“We’ve always believed that in order to be successful, we need to bring SEO closer to the business metrics that matter, for example, revenue and conversions.”
SEO is often a science of correlation and not causation. How can organizations prove the value of their SEO efforts in comparison to email, paid media and other channels that are more straightforward to track?
This is a favorite topic of mine. It’s always been a big part of our mission at BrightEdge, so it’s near and dear to our hearts.
We’ve always believed that in order to be successful, we need to bring SEO closer to the business metrics that matter, for example, revenue and conversions. And there is the perception that SEO is not straightforward to track and measure, but this is actually less and less true in my view. Many marketers still aren’t confident they can quantify ROI from the channel, but most CMOs realize the importance of this and are investing more in marketing analytics and attribution.
Look, organic search is the largest traffic-driving channel. With today’s MarTech, you can readily bring together the right metrics to measure opportunity and impact from SEO. Yes, you need a sound attribution model that works for your business, but in the highly fragmented digital customer journeys that we see today, this need exists across your digital channels, not just organic search.
So the tracking really isn’t the problem; we have clear reporting capabilities. It’s about getting buy-in in your organization. How do we do that? Start by demonstrating that SEO drives revenue, conversions and traffic in web analytics. Look at the importance of SEO for brand awareness and visibility, and how it helps us understand the demands of our customers, and attract and convert them online. Now you just have to be able to size up the value of the market and the size and strength of your competition, and you’re ready to define the potential return.
Your products are always on the cutting edge. How do you see the BrightEdge product evolving in the future to keep up with recent changes in the SEO industry and empower marketers?
First of all, I really appreciate that! And I want to thank Noble Studios as well for being such a strong partner over the years and making use of our cutting edge products.
This harkens back to an earlier question – what is different about organic search today, and what are we excited about in terms of new innovation in the channel? We want to push SEO and content marketing forward into the future, not just keep up with industry changes. Right now that means offering real-time data and optimization, and smart automation.
Is there any “insider” information you’re willing to share about what BrightEdge has up its sleeves? Any exciting product updates or launches?
Always! It’s already been a big year of product rollouts for BrightEdge, and if anyone would like to get a look at some of the innovations I’ve been talking about, we’re always available to demo them, or if you’re already a customer our customer team can consult with you. In terms of insider information I can share here, I can say that we’re investing heavily in the areas of Instant data, vertical search, and machine learning-based optimization that actually works with the existing infrastructure of your website. We have our Share19 Conference coming up in New York City on September 19, 2019, when we’ll be making some product announcements we’re quite excited about.
Editor’s Note: Members of our Performance Marketing and Client Engagement teams will be onsite at Share19. We’d love to connect with anyone else in attendance!
What is your favorite feature within the BrightEdge platform and why?
My all-time favorite is the Data Cube. We are proud to invest in the leading research index of keywords and content for our customers. However, my current favorite would have to be Link Equity Manager. It doesn’t hurt that we call the product “LEM” for short, which is also, of course, short for Lemuel, my name. Pure coincidence, of course. Anyway, Link Equity Manager uses AI and our big data sets to optimally distribute your website’s existing equity, give users a better navigational experience and lift up the performance of pages that are close to performing in Google but not quite there. It’s so exciting to see the power of machine learning automation unleashed on a website in a way that is purely additive and expanding on top of the great work our customers do in SEO every day.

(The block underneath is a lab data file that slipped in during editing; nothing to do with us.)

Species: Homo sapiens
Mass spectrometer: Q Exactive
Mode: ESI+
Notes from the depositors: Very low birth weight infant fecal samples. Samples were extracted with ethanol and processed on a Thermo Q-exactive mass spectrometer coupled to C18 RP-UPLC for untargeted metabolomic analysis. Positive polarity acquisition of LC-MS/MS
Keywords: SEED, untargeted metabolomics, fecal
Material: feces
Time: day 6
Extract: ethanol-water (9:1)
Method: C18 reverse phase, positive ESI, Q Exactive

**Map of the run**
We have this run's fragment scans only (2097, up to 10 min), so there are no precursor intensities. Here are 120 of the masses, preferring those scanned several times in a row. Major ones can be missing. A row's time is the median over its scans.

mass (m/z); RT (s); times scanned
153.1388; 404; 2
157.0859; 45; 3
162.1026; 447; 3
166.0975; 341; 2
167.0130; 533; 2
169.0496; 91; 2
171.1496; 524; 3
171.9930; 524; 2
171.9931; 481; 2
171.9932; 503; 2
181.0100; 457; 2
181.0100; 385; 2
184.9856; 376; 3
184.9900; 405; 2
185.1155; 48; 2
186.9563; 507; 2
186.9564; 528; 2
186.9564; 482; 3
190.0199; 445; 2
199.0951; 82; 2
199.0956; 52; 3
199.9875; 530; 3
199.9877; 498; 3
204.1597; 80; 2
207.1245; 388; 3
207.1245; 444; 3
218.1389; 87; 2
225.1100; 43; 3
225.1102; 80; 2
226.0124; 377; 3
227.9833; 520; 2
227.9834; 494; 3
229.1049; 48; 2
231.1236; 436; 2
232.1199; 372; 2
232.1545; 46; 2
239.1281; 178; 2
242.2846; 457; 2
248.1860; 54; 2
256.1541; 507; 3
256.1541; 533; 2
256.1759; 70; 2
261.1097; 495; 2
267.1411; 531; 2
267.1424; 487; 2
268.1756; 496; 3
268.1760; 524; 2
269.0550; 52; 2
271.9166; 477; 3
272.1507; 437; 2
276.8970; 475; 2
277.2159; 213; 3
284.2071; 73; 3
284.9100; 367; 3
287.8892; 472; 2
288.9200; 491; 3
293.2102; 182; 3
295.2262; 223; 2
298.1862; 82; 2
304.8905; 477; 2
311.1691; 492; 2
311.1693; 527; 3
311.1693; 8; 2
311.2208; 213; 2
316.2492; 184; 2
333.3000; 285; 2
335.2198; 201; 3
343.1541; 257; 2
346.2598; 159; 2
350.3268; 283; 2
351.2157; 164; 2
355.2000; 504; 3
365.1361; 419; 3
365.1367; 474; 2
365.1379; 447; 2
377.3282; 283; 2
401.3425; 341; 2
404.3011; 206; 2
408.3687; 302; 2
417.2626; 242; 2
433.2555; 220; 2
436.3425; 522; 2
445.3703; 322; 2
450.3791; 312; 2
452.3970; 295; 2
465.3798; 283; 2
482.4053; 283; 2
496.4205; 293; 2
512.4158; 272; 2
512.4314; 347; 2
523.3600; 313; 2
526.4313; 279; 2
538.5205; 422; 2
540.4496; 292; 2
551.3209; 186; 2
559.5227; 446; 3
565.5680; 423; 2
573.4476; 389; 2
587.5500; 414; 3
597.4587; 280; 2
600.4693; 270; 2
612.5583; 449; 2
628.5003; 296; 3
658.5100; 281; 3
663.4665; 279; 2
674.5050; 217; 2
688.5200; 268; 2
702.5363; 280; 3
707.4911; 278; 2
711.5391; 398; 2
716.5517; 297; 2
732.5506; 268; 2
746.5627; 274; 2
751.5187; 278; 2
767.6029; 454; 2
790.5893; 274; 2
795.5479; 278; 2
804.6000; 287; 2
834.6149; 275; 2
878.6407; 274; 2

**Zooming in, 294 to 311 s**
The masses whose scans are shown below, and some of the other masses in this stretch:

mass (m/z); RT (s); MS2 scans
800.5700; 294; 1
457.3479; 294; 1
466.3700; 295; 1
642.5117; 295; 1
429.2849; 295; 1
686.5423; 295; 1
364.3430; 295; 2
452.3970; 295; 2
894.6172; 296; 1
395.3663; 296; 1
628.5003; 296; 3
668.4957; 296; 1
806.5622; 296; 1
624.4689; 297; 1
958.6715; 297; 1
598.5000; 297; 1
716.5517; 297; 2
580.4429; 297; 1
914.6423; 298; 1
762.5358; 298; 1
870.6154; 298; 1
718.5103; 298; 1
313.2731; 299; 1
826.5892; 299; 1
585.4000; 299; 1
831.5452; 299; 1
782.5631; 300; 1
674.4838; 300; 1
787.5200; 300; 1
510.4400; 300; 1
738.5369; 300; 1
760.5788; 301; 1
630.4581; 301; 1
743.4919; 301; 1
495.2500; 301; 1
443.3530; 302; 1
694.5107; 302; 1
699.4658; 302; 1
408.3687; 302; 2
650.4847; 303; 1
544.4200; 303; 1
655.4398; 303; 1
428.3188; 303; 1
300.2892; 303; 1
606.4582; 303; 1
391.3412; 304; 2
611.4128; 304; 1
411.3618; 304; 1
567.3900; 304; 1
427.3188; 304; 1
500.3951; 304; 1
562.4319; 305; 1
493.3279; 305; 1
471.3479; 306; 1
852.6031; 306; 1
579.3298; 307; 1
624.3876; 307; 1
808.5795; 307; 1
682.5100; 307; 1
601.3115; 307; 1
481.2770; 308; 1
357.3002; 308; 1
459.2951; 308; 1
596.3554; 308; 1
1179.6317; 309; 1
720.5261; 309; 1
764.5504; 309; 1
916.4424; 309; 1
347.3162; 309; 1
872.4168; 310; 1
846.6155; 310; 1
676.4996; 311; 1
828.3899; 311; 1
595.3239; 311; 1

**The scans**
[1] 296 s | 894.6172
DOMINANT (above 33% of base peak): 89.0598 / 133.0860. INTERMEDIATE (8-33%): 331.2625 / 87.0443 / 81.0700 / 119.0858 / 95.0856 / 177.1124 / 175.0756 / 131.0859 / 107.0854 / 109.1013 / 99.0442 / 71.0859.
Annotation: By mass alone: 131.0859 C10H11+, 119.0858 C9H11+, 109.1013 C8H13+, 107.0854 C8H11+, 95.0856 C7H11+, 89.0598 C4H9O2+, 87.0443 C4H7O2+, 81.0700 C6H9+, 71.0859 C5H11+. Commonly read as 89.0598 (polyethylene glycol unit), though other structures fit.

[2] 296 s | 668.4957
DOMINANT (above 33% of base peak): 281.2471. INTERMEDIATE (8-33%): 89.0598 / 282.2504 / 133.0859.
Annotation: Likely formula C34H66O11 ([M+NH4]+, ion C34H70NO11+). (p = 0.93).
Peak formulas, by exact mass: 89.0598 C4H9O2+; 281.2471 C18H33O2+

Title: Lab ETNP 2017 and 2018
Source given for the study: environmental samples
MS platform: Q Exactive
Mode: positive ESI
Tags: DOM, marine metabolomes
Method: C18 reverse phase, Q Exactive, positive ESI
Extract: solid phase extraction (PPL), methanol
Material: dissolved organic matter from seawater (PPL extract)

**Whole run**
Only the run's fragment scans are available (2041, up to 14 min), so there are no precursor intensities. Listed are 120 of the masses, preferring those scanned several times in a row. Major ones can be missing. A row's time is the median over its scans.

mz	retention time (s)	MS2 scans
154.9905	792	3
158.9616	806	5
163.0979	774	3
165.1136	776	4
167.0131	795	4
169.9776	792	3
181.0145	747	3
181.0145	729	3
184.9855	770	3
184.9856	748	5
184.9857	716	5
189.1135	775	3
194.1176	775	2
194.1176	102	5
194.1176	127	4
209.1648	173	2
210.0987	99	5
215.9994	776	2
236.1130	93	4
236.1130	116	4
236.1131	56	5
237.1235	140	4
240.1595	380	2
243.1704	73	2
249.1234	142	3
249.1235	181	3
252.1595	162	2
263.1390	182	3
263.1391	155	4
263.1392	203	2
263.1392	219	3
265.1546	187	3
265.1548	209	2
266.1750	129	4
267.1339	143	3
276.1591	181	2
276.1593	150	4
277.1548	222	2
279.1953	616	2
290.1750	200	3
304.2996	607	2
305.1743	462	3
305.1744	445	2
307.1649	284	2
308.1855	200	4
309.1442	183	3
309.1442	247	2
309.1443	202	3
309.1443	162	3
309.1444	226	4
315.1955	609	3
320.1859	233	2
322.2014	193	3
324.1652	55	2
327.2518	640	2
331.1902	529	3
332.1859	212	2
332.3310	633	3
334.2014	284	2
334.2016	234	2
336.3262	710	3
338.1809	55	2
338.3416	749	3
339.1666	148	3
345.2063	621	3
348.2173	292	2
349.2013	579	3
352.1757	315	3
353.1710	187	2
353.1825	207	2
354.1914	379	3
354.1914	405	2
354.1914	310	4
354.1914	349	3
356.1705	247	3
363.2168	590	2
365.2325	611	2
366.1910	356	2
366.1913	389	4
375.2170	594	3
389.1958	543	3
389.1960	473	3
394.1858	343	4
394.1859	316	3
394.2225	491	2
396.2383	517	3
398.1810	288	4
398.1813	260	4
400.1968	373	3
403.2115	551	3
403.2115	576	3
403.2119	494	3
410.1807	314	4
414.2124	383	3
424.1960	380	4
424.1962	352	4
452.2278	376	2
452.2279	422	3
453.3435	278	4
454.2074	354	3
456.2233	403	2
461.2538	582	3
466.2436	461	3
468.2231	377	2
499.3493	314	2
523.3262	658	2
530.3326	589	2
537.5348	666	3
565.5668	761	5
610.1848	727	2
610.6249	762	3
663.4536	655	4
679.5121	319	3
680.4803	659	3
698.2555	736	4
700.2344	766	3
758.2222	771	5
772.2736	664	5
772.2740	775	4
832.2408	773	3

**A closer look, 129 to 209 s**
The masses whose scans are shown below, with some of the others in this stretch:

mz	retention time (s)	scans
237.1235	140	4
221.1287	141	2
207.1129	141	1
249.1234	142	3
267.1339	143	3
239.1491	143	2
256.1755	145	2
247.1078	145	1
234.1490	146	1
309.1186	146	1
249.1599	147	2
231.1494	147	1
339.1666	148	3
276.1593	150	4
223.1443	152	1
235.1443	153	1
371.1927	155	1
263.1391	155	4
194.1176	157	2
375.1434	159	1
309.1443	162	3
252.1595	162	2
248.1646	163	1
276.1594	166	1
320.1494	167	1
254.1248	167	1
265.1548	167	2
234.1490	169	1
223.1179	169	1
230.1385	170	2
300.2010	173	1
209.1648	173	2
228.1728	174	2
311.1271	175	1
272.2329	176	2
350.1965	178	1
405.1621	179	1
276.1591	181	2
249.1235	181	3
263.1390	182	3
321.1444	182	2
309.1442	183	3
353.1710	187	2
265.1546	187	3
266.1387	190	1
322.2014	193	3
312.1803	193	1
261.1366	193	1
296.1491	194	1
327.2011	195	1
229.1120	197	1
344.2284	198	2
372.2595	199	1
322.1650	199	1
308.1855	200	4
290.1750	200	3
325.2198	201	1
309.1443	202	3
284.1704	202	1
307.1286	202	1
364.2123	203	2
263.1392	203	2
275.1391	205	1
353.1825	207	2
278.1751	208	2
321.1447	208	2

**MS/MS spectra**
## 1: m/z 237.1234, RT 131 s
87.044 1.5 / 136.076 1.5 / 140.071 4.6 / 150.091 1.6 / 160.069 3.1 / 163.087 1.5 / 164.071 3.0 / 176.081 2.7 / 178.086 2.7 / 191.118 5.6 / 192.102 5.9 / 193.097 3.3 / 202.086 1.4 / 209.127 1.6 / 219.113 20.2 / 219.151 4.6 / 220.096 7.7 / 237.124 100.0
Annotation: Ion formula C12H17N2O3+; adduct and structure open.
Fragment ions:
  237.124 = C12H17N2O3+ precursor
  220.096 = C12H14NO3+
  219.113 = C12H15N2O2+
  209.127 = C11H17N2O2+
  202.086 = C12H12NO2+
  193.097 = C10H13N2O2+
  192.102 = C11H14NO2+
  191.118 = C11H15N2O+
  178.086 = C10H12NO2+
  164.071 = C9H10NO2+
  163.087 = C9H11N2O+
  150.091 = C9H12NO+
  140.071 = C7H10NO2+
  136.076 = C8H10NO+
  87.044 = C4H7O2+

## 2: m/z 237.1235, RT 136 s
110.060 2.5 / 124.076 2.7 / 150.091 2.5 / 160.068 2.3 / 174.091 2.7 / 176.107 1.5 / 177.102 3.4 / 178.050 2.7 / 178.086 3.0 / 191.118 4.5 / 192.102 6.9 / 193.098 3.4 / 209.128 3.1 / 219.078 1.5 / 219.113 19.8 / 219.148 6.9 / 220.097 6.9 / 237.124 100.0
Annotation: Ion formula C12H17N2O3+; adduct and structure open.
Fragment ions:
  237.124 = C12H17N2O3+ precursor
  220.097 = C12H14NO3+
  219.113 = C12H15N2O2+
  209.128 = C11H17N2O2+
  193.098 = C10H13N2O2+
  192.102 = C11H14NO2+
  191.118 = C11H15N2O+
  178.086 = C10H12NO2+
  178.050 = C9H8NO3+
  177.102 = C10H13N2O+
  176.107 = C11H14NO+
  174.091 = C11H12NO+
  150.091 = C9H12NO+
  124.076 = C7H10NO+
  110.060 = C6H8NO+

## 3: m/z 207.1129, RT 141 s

For an organization that is considering subscribing to BrightEdge, what is the greatest value clients receive from the investment?
I would say we help make your customers’ online experiences meaningful. This is our company vision.
To go deeper, the value depends on where your organization sits in its journey to digital maturity. We work with customers who are just putting the foundational pieces in place, and making that first real investment in high-quality content and organic search as a channel to increase their revenue. Then we work with customers who already have a high performing SEO program in place, but need a consistent workflow and way to execute and measure SEO across their company. And then some of our largest customers look to MarTech like BrightEdge to keep scaling, and to satisfy their culture of data-driven testing and innovation.
But the fun part is that pretty much every company has a ton of upside in organic search.
Lemuel is the founding CTO of BrightEdge. He brings 10 years of industry knowledge and experience in building enterprise-class solutions for the largest companies in the world. Prior to BrightEdge, he was a manager at Ernst & Young where he led IT and security consulting projects for Fortune 100 companies across multiple industry sectors, including high-tech, financial services, health care and insurance. Lemuel and his team have been responsible for dozens of SEO innovations over the years and hold numerous patents for technology such as Search Share of Voice and Search Opportunity Forecasting. Lemuel holds a bachelor of science degree in electrical engineering and computer science from the University of California, Berkeley.